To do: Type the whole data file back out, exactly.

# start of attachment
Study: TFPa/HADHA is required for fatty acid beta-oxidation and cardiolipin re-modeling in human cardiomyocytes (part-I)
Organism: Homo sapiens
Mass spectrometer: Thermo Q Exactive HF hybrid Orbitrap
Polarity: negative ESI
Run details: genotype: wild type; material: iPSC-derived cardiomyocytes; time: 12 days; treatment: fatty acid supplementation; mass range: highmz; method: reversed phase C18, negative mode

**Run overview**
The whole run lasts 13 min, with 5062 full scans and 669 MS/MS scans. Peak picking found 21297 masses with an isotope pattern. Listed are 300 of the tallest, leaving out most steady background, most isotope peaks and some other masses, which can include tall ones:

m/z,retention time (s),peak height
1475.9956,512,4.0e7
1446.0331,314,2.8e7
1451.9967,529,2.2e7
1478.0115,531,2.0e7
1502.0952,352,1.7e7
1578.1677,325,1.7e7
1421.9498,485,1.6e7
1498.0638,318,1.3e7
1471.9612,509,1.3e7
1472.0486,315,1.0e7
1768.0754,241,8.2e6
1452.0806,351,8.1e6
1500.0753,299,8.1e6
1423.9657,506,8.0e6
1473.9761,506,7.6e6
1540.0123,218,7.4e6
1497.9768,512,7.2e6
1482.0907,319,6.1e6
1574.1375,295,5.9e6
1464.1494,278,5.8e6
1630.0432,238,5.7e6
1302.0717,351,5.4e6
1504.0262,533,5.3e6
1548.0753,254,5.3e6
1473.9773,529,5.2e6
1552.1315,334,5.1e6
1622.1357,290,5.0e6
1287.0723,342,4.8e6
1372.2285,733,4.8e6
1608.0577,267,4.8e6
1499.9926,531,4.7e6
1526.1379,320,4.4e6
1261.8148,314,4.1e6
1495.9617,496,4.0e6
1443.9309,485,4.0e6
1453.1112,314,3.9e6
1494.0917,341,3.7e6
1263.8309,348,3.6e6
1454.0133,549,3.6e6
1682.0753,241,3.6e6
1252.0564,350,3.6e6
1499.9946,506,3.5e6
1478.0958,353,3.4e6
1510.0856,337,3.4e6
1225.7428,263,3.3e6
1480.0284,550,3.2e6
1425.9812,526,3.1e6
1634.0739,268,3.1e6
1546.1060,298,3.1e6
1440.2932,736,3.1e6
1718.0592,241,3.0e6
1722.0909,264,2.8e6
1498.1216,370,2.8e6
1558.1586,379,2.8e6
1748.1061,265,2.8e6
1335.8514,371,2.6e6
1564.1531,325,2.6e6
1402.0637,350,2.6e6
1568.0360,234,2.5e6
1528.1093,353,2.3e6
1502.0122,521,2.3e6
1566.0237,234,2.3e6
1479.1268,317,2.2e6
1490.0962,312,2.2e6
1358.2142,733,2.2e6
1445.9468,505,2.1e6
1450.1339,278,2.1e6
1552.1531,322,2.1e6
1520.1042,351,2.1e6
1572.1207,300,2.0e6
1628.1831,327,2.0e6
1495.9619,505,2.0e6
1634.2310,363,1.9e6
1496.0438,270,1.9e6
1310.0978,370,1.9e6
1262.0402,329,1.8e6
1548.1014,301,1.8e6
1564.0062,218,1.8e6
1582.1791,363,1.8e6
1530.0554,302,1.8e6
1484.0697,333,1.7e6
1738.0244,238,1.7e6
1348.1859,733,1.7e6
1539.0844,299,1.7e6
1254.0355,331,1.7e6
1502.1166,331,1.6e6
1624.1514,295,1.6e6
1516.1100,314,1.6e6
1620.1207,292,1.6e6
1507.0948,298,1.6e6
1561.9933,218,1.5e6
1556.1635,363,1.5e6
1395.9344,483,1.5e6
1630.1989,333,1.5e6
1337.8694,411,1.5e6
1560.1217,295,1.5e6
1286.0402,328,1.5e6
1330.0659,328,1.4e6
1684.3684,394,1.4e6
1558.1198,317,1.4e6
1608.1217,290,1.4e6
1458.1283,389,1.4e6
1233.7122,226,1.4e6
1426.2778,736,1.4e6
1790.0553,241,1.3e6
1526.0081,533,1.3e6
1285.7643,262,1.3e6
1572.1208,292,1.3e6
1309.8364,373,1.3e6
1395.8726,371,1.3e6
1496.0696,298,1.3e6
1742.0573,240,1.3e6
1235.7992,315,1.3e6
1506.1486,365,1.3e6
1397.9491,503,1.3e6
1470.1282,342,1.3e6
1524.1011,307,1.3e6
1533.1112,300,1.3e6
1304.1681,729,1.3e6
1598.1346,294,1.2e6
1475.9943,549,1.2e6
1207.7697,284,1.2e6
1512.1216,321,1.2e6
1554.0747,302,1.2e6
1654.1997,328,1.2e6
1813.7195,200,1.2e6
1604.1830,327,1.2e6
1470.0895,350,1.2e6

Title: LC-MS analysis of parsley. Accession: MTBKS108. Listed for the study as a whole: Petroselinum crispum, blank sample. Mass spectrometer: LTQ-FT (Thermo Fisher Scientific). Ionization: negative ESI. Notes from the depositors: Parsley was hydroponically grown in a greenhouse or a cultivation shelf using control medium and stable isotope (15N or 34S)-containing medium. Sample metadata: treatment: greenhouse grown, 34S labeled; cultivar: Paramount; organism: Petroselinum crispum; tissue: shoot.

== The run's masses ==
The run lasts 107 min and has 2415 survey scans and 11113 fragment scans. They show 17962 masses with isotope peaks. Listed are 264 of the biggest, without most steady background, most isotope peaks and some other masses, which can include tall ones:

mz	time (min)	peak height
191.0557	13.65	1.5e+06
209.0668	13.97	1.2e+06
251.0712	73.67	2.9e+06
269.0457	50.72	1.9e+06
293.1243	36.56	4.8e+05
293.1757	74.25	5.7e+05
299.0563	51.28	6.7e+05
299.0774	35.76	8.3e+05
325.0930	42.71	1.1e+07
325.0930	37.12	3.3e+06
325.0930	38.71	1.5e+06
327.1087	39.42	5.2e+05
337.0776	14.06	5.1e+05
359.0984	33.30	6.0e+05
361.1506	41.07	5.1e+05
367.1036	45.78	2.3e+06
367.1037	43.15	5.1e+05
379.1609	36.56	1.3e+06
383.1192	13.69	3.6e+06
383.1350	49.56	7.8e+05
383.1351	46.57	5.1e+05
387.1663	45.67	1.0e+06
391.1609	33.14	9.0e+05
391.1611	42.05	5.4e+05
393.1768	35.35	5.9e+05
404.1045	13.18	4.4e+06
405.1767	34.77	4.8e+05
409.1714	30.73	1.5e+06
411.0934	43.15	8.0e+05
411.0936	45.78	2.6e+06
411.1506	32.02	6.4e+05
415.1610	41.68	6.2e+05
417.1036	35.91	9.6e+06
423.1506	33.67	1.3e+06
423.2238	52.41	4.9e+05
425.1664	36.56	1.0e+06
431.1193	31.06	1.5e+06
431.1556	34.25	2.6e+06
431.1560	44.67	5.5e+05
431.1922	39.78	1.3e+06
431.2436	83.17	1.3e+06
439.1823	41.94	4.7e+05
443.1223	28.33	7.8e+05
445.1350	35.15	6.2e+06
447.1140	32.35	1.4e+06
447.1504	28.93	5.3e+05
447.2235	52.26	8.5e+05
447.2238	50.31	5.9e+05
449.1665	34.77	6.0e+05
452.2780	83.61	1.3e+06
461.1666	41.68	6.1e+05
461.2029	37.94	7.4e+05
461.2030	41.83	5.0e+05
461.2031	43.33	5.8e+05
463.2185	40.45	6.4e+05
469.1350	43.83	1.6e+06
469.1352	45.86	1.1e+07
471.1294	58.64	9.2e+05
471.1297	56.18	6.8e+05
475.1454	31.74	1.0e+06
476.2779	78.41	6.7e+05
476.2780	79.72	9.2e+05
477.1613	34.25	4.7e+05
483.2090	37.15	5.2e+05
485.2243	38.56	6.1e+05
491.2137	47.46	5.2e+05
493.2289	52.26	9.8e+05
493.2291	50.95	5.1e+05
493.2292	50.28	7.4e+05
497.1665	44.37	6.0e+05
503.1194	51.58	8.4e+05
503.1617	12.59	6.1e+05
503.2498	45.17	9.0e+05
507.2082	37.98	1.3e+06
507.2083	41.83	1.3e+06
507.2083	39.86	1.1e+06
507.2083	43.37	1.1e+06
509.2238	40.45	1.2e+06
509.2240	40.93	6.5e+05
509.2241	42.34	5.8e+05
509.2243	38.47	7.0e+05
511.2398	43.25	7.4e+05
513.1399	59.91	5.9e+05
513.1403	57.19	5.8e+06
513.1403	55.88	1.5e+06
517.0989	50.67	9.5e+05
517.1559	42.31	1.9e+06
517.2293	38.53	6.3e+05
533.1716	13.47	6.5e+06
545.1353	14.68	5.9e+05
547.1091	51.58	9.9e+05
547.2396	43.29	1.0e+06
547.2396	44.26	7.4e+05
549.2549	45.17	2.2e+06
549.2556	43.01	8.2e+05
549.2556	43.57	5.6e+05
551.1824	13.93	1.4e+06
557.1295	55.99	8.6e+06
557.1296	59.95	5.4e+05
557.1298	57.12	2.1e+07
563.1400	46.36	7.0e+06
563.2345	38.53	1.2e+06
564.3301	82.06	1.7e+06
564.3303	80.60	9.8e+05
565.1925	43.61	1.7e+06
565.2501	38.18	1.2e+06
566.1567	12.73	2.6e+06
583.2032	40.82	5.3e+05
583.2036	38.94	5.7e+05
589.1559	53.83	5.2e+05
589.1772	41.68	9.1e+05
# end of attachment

Study: TFPa/HADHA is required for fatty acid beta-oxidation and cardiolipin re-modeling in human cardiomyocytes (part-I)
Organism: Homo sapiens
Mass spectrometer: Thermo Q Exactive HF hybrid Orbitrap
Polarity: negative ESI
Run details: genotype: wild type; material: iPSC-derived cardiomyocytes; time: 12 days; treatment: fatty acid supplementation; mass range: highmz; method: reversed phase C18, negative mode

**Run overview**
The whole run lasts 13 min, with 5062 full scans and 669 MS/MS scans. Peak picking found 21297 masses with an isotope pattern. Listed are 300 of the tallest, leaving out most steady background, most isotope peaks and some other masses, which can include tall ones:

m/z,retention time (s),peak height
1475.9956,512,4.0e7
1446.0331,314,2.8e7
1451.9967,529,2.2e7
1478.0115,531,2.0e7
1502.0952,352,1.7e7
1578.1677,325,1.7e7
1421.9498,485,1.6e7
1498.0638,318,1.3e7
1471.9612,509,1.3e7
1472.0486,315,1.0e7
1768.0754,241,8.2e6
1452.0806,351,8.1e6
1500.0753,299,8.1e6
1423.9657,506,8.0e6
1473.9761,506,7.6e6
1540.0123,218,7.4e6
1497.9768,512,7.2e6
1482.0907,319,6.1e6
1574.1375,295,5.9e6
1464.1494,278,5.8e6
1630.0432,238,5.7e6
1302.0717,351,5.4e6
1504.0262,533,5.3e6
1548.0753,254,5.3e6
1473.9773,529,5.2e6
1552.1315,334,5.1e6
1622.1357,290,5.0e6
1287.0723,342,4.8e6
1372.2285,733,4.8e6
1608.0577,267,4.8e6
1499.9926,531,4.7e6
1526.1379,320,4.4e6
1261.8148,314,4.1e6
1495.9617,496,4.0e6
1443.9309,485,4.0e6
1453.1112,314,3.9e6
1494.0917,341,3.7e6
1263.8309,348,3.6e6
1454.0133,549,3.6e6
1682.0753,241,3.6e6
1252.0564,350,3.6e6
1499.9946,506,3.5e6
1478.0958,353,3.4e6
1510.0856,337,3.4e6
1225.7428,263,3.3e6
1480.0284,550,3.2e6
1425.9812,526,3.1e6
1634.0739,268,3.1e6
1546.1060,298,3.1e6
1440.2932,736,3.1e6
1718.0592,241,3.0e6
1722.0909,264,2.8e6
1498.1216,370,2.8e6
1558.1586,379,2.8e6
1748.1061,265,2.8e6
1335.8514,371,2.6e6
1564.1531,325,2.6e6
1402.0637,350,2.6e6
1568.0360,234,2.5e6
1528.1093,353,2.3e6
1502.0122,521,2.3e6
1566.0237,234,2.3e6
1479.1268,317,2.2e6
1490.0962,312,2.2e6
1358.2142,733,2.2e6
1445.9468,505,2.1e6
1450.1339,278,2.1e6
1552.1531,322,2.1e6
1520.1042,351,2.1e6
1572.1207,300,2.0e6
1628.1831,327,2.0e6
1495.9619,505,2.0e6
1634.2310,363,1.9e6
1496.0438,270,1.9e6
1310.0978,370,1.9e6
1262.0402,329,1.8e6
1548.1014,301,1.8e6
1564.0062,218,1.8e6
1582.1791,363,1.8e6
1530.0554,302,1.8e6
1484.0697,333,1.7e6
1738.0244,238,1.7e6
1348.1859,733,1.7e6
1539.0844,299,1.7e6
1254.0355,331,1.7e6
1502.1166,331,1.6e6
1624.1514,295,1.6e6
1516.1100,314,1.6e6
1620.1207,292,1.6e6
1507.0948,298,1.6e6
1561.9933,218,1.5e6
1556.1635,363,1.5e6
1395.9344,483,1.5e6
1630.1989,333,1.5e6
1337.8694,411,1.5e6
1560.1217,295,1.5e6
1286.0402,328,1.5e6
1330.0659,328,1.4e6
1684.3684,394,1.4e6
1558.1198,317,1.4e6
1608.1217,290,1.4e6
1458.1283,389,1.4e6
1233.7122,226,1.4e6
1426.2778,736,1.4e6
1790.0553,241,1.3e6
1526.0081,533,1.3e6
1285.7643,262,1.3e6
1572.1208,292,1.3e6
1309.8364,373,1.3e6
1395.8726,371,1.3e6
1496.0696,298,1.3e6
1742.0573,240,1.3e6
1235.7992,315,1.3e6
1506.1486,365,1.3e6
1397.9491,503,1.3e6
1470.1282,342,1.3e6
1524.1011,307,1.3e6
1533.1112,300,1.3e6
1304.1681,729,1.3e6
1598.1346,294,1.2e6
1475.9943,549,1.2e6
1207.7697,284,1.2e6
1512.1216,321,1.2e6
1554.0747,302,1.2e6
1654.1997,328,1.2e6
1813.7195,200,1.2e6
1604.1830,327,1.2e6
1470.0895,350,1.2e6

Title: LC-MS analysis of parsley. Accession: MTBKS108. Listed for the study as a whole: Petroselinum crispum, blank sample. Mass spectrometer: LTQ-FT (Thermo Fisher Scientific). Ionization: negative ESI. Notes from the depositors: Parsley was hydroponically grown in a greenhouse or a cultivation shelf using control medium and stable isotope (15N or 34S)-containing medium. Sample metadata: treatment: greenhouse grown, 34S labeled; cultivar: Paramount; organism: Petroselinum crispum; tissue: shoot.

== The run's masses ==
The run lasts 107 min and has 2415 survey scans and 11113 fragment scans. They show 17962 masses with isotope peaks. Listed are 264 of the biggest, without most steady background, most isotope peaks and some other masses, which can include tall ones:

mz	time (min)	peak height
191.0557	13.65	1.5e+06
209.0668	13.97	1.2e+06
251.0712	73.67	2.9e+06
269.0457	50.72	1.9e+06
293.1243	36.56	4.8e+05
293.1757	74.25	5.7e+05
299.0563	51.28	6.7e+05
299.0774	35.76	8.3e+05
325.0930	42.71	1.1e+07
325.0930	37.12	3.3e+06
325.0930	38.71	1.5e+06
327.1087	39.42	5.2e+05
337.0776	14.06	5.1e+05
359.0984	33.30	6.0e+05
361.1506	41.07	5.1e+05
367.1036	45.78	2.3e+06
367.1037	43.15	5.1e+05
379.1609	36.56	1.3e+06
383.1192	13.69	3.6e+06
383.1350	49.56	7.8e+05
383.1351	46.57	5.1e+05
387.1663	45.67	1.0e+06
391.1609	33.14	9.0e+05
391.1611	42.05	5.4e+05
393.1768	35.35	5.9e+05
404.1045	13.18	4.4e+06
405.1767	34.77	4.8e+05
409.1714	30.73	1.5e+06
411.0934	43.15	8.0e+05
411.0936	45.78	2.6e+06
411.1506	32.02	6.4e+05
415.1610	41.68	6.2e+05
417.1036	35.91	9.6e+06
423.1506	33.67	1.3e+06
423.2238	52.41	4.9e+05
425.1664	36.56	1.0e+06
431.1193	31.06	1.5e+06
431.1556	34.25	2.6e+06
431.1560	44.67	5.5e+05
431.1922	39.78	1.3e+06
431.2436	83.17	1.3e+06
439.1823	41.94	4.7e+05
443.1223	28.33	7.8e+05
445.1350	35.15	6.2e+06
447.1140	32.35	1.4e+06
447.1504	28.93	5.3e+05
447.2235	52.26	8.5e+05
447.2238	50.31	5.9e+05
449.1665	34.77	6.0e+05
452.2780	83.61	1.3e+06
461.1666	41.68	6.1e+05
461.2029	37.94	7.4e+05
461.2030	41.83	5.0e+05
461.2031	43.33	5.8e+05
463.2185	40.45	6.4e+05
469.1350	43.83	1.6e+06
469.1352	45.86	1.1e+07
471.1294	58.64	9.2e+05
471.1297	56.18	6.8e+05
475.1454	31.74	1.0e+06
476.2779	78.41	6.7e+05
476.2780	79.72	9.2e+05
477.1613	34.25	4.7e+05
483.2090	37.15	5.2e+05
485.2243	38.56	6.1e+05
491.2137	47.46	5.2e+05
493.2289	52.26	9.8e+05
493.2291	50.95	5.1e+05
493.2292	50.28	7.4e+05
497.1665	44.37	6.0e+05
503.1194	51.58	8.4e+05
503.1617	12.59	6.1e+05
503.2498	45.17	9.0e+05
507.2082	37.98	1.3e+06
507.2083	41.83	1.3e+06
507.2083	39.86	1.1e+06
507.2083	43.37	1.1e+06
509.2238	40.45	1.2e+06
509.2240	40.93	6.5e+05
509.2241	42.34	5.8e+05
509.2243	38.47	7.0e+05
511.2398	43.25	7.4e+05
513.1399	59.91	5.9e+05
513.1403	57.19	5.8e+06
513.1403	55.88	1.5e+06
517.0989	50.67	9.5e+05
517.1559	42.31	1.9e+06
517.2293	38.53	6.3e+05
533.1716	13.47	6.5e+06
545.1353	14.68	5.9e+05
547.1091	51.58	9.9e+05
547.2396	43.29	1.0e+06
547.2396	44.26	7.4e+05
549.2549	45.17	2.2e+06
549.2556	43.01	8.2e+05
549.2556	43.57	5.6e+05
551.1824	13.93	1.4e+06
557.1295	55.99	8.6e+06
557.1296	59.95	5.4e+05
557.1298	57.12	2.1e+07
563.1400	46.36	7.0e+06
563.2345	38.53	1.2e+06
564.3301	82.06	1.7e+06
564.3303	80.60	9.8e+05
565.1925	43.61	1.7e+06
565.2501	38.18	1.2e+06
566.1567	12.73	2.6e+06
583.2032	40.82	5.3e+05
583.2036	38.94	5.7e+05
589.1559	53.83	5.2e+05
589.1772	41.68	9.1e+05